works include fowl-bone sculptures, concrete sculptures, paintings, and metal and ceramic
crowns. Also included are nearly 7,000 photographs and more than 1,000 photographic
transparencies.
“I am delighted to have worked with Karen Patterson at the Kohler Arts Center and Terri Yoho
at the Kohler Foundation in placing my collection of Eugene Von Bruenchenhein’s art work with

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the Kohler Arts Center in the wonderful home where it truly belongs,” said Greenblatt. “Karen’s
dedication and love of the work was instrumental in my decision making. Karen’s curation of the
Von Bruenchenhein show entitled Mythologies at the Kohler Arts Center was magnificent and
without peer to any EVB exhibition ever done….I will miss the work, but know that it is in good
hands.”
With this acquisition, a substantial amount of the artist’s work is now united—providing an
opportunity to illustrate the artist-built environment that Von Bruenchenhein created and lived in
at his home in West Allis, Wisconsin. An evocation of his artist-built environment will be
featured at the Arts Center’s new Art Preserve when it opens in early fall 2020.
The Art Preserve will be the world’s first facility entirely devoted to artist-built environments, a
unique art form created by artists who transform their homes, yards, or other spaces into
multifaceted works of art. The Art Preserve complements the John Michael Kohler Arts Center’s
location in downtown Sheboygan, which will continue to be the main venue for Arts Center
exhibitions, performances and other programs.
With a collecting history that began with the purchase of Eugene Von Bruenchenhein works in
1983, the John Michael Kohler Arts Center is the leading institution for the study and
presentation of artist-built environments. The Arts Center’s collection of works from artist-built
environments now includes approximately 25,000 works of art and archival materials from more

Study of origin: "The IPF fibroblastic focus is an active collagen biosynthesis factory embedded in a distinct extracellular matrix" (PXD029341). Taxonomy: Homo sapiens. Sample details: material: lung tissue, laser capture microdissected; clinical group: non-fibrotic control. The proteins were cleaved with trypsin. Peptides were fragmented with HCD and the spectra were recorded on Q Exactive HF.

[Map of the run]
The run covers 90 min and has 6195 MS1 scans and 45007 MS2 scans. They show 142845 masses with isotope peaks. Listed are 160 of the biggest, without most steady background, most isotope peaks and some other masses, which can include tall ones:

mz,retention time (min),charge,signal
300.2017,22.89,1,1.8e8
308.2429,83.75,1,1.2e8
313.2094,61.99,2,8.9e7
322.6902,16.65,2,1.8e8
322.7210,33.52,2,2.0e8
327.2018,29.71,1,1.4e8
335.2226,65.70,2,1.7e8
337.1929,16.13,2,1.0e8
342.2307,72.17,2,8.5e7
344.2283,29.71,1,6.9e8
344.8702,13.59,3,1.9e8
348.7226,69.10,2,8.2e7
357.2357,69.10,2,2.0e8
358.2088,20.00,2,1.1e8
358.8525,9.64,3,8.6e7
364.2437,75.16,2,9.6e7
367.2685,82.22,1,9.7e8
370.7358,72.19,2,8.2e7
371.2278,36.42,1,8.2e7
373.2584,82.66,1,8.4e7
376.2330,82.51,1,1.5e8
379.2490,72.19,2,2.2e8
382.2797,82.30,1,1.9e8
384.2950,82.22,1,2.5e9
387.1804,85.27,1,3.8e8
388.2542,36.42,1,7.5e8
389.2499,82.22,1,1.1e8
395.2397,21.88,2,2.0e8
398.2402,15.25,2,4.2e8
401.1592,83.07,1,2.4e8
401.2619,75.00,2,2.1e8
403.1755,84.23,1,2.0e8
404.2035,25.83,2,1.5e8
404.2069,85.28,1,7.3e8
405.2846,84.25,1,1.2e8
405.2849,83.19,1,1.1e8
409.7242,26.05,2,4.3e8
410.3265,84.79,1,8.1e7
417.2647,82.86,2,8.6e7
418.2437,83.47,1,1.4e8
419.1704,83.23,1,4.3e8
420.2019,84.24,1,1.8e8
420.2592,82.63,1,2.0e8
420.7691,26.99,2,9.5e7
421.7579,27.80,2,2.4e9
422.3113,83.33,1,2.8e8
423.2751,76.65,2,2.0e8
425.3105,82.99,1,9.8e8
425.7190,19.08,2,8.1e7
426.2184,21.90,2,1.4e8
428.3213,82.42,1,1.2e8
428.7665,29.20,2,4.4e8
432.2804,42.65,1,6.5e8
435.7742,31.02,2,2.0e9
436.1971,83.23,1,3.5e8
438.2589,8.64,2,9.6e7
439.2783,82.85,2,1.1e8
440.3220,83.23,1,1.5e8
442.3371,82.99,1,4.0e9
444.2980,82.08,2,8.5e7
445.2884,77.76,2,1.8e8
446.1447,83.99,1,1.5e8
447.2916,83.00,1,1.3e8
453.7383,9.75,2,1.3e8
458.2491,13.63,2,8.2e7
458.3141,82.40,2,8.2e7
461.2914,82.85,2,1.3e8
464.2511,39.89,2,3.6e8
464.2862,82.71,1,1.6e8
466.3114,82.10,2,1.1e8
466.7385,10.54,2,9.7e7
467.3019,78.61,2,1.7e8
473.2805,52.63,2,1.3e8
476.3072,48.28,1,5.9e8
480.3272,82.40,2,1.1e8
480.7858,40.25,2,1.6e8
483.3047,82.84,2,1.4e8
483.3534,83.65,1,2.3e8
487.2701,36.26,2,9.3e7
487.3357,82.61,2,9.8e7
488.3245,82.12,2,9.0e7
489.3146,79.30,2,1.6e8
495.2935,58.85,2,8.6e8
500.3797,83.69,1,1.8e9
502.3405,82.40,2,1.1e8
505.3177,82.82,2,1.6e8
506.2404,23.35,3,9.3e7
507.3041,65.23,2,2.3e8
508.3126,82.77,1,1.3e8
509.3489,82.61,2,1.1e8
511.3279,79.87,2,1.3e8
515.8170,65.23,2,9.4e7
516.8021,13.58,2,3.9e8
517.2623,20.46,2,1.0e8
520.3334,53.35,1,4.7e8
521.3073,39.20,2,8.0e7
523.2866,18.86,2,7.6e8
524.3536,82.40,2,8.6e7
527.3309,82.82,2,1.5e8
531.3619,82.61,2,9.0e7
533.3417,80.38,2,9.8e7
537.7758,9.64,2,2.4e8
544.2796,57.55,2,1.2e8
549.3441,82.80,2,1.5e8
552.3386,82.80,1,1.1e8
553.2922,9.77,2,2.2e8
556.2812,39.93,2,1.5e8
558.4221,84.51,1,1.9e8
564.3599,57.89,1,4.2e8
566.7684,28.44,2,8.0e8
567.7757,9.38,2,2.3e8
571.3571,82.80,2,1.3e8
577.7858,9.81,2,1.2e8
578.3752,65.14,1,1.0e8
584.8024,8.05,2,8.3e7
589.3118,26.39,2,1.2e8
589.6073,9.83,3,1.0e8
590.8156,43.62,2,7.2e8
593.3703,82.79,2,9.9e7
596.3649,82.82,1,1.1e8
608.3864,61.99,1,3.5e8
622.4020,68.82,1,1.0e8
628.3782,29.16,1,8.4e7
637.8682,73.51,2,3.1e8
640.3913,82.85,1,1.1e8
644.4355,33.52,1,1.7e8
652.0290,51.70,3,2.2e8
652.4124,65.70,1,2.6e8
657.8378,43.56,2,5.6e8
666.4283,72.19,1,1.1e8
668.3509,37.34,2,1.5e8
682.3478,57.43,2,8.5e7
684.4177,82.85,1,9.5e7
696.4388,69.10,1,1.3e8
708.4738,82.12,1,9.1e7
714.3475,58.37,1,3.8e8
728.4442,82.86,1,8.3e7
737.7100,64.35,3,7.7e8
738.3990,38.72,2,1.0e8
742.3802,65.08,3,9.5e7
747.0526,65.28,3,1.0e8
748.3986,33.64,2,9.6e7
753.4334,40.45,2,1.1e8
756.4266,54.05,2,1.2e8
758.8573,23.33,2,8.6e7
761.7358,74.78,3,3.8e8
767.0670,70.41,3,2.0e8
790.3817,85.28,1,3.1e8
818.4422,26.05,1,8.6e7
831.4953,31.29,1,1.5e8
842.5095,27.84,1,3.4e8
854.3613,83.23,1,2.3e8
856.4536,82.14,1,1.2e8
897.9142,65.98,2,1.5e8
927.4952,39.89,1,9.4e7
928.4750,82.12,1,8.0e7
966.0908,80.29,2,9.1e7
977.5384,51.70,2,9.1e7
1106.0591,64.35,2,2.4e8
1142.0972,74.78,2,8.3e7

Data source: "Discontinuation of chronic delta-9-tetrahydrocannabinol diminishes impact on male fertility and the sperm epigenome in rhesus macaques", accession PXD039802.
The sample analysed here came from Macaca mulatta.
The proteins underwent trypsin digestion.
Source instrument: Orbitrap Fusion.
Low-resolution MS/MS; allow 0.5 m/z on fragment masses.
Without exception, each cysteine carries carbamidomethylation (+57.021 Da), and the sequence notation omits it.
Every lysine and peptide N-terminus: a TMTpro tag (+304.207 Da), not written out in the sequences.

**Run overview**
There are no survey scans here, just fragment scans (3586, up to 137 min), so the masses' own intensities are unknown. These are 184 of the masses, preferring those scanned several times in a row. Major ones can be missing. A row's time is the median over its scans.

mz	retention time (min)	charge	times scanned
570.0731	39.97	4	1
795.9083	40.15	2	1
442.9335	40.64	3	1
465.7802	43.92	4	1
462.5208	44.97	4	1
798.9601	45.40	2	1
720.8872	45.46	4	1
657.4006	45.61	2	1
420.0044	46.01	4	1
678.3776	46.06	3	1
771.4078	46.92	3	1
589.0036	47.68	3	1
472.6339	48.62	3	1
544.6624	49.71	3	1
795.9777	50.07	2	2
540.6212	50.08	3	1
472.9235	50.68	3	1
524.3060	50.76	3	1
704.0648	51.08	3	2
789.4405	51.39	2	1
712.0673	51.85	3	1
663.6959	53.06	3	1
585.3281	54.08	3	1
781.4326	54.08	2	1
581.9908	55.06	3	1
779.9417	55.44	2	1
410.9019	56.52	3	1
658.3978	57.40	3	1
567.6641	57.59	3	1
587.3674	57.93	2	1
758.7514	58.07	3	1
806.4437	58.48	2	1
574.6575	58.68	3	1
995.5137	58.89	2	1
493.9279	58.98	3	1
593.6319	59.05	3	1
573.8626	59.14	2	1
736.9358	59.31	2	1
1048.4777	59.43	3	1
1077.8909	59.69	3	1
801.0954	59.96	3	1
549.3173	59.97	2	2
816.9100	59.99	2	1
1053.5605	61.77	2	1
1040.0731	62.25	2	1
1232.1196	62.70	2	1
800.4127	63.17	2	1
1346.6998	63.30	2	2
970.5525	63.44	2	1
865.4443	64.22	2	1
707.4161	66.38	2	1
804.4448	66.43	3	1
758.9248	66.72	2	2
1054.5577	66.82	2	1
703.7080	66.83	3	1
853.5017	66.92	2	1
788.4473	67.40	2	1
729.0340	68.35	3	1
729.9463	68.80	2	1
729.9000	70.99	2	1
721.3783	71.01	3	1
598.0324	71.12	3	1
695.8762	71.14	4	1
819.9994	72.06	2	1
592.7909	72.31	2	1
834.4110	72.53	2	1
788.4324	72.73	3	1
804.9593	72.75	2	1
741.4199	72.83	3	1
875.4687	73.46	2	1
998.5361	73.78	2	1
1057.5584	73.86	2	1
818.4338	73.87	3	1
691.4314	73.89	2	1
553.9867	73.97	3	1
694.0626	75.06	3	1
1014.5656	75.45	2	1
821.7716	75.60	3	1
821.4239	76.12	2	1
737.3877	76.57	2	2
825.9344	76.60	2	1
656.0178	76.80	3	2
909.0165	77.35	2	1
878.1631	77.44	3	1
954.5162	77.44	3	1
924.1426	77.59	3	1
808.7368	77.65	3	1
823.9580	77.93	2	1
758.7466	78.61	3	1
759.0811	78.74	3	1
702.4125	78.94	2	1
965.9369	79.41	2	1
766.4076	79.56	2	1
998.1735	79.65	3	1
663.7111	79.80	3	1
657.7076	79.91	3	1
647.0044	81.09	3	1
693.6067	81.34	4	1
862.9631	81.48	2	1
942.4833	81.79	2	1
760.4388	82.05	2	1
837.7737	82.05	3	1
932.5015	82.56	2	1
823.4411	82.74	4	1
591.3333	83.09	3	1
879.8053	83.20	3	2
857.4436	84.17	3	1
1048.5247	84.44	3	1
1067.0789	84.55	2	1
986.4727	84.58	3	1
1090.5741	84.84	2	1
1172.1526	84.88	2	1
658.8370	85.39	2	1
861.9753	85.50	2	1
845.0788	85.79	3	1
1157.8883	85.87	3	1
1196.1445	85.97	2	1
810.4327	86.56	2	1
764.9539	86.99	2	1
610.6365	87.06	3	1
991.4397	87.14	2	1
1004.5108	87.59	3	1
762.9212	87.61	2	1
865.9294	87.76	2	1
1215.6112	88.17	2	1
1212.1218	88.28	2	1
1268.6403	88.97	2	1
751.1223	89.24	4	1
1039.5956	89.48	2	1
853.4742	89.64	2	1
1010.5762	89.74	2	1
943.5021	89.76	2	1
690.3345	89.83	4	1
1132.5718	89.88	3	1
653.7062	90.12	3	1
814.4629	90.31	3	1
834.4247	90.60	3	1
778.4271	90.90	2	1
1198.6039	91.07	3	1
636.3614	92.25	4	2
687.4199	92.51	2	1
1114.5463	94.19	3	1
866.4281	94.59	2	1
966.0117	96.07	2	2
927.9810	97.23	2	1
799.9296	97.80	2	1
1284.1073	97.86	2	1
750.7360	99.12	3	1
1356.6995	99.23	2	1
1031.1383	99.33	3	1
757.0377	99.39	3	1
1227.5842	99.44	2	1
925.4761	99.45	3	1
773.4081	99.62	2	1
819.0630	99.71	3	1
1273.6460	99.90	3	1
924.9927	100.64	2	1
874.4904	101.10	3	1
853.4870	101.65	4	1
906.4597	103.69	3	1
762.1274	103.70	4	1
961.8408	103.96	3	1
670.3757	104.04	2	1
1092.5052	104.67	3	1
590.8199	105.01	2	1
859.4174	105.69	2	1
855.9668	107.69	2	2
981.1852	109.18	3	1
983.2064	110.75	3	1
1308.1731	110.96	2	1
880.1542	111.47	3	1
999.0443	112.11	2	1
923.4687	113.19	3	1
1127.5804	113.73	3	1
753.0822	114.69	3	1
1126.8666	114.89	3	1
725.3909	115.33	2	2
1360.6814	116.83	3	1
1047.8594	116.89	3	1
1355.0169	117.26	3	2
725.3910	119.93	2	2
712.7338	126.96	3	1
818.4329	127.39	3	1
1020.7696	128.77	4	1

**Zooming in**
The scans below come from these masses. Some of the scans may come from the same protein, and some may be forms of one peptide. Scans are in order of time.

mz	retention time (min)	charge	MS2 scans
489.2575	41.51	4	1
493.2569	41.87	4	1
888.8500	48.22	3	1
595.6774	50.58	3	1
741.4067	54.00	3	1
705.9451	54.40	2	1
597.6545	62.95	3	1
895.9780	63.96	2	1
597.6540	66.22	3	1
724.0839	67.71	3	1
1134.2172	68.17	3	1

than 30 sites.
In addition to the Von Bruenchenhein estate, the Arts Center has also recently acquired a
concrete mask by Eddie Owens Martin and an untitled animal figurine by Charlie Willetto. Both
works were gifted by Kohler Foundation Inc.

Crystal Bridges Museum of American Art Announces Gifts / Purchases from the Gordon W. Bailey Collection (Bentonville, ARK — September 12, 2019) — Crystal Bridges has acquired 23 artworks, by gift and gift/purchase, from the collection of Gordon W. Bailey, a Los Angeles-based collector. Bailey is a noted scholar and advocate of untrained Southern artists, particularly African-American, who struggled during the Jim Crow era.

“Gordon W. Bailey’s generous gifts are a welcome addition to our collection,” said Rod Bigelow, Crystal Bridges executive director and chief diversity and inclusion officer. “We’re grateful to be able to highlight and celebrate this array of inspiring works, primarily by African American artists, who have made important contributions to the American art historical canon. ” 

Highlights from Bailey’s group of works include: Dr. Crow, a painting on sheet metal by South Carolina artist Sam Doyle, whose works chronicled America’s unique Gullah culture, and were collected by Jean-Michel Basquiat; Cocaine Dog, a stirring, mixed media, metal sculpture by Thornton Dial Sr.; a poignant, 1950s, oil on board, Baptism, by Clementine Hunter; a six-foot tall, carved and painted, tree stump, Tree of Death, by Herbert Singleton, whose bas-relief works often address human frailty and hypocrisy; and several, outstanding, large-scale works by Purvis Young painted on wood panels reclaimed from cast-off shipping crates, and a 53-page book of Young’s mixed media works. 

“I have thoroughly enjoyed organizing this gift with Rod. He has shown keen insight, and an evolved social consciousness,” said Gordon W. Bailey. “The museum’s progressive board, headed by Crystal Bridges founder and board chair Alice Walton, is making bold moves, and has impressed me with their collective wisdom and commitment. The addition of, the Momentary, an innovative, contemporary, arts center, further ensures that the diverse and thriving region will continue to grow for decades to come.”

Crystal Bridges Museum of American Art
600 Museum Way, Bentonville, AR 72712
crystalbridges.org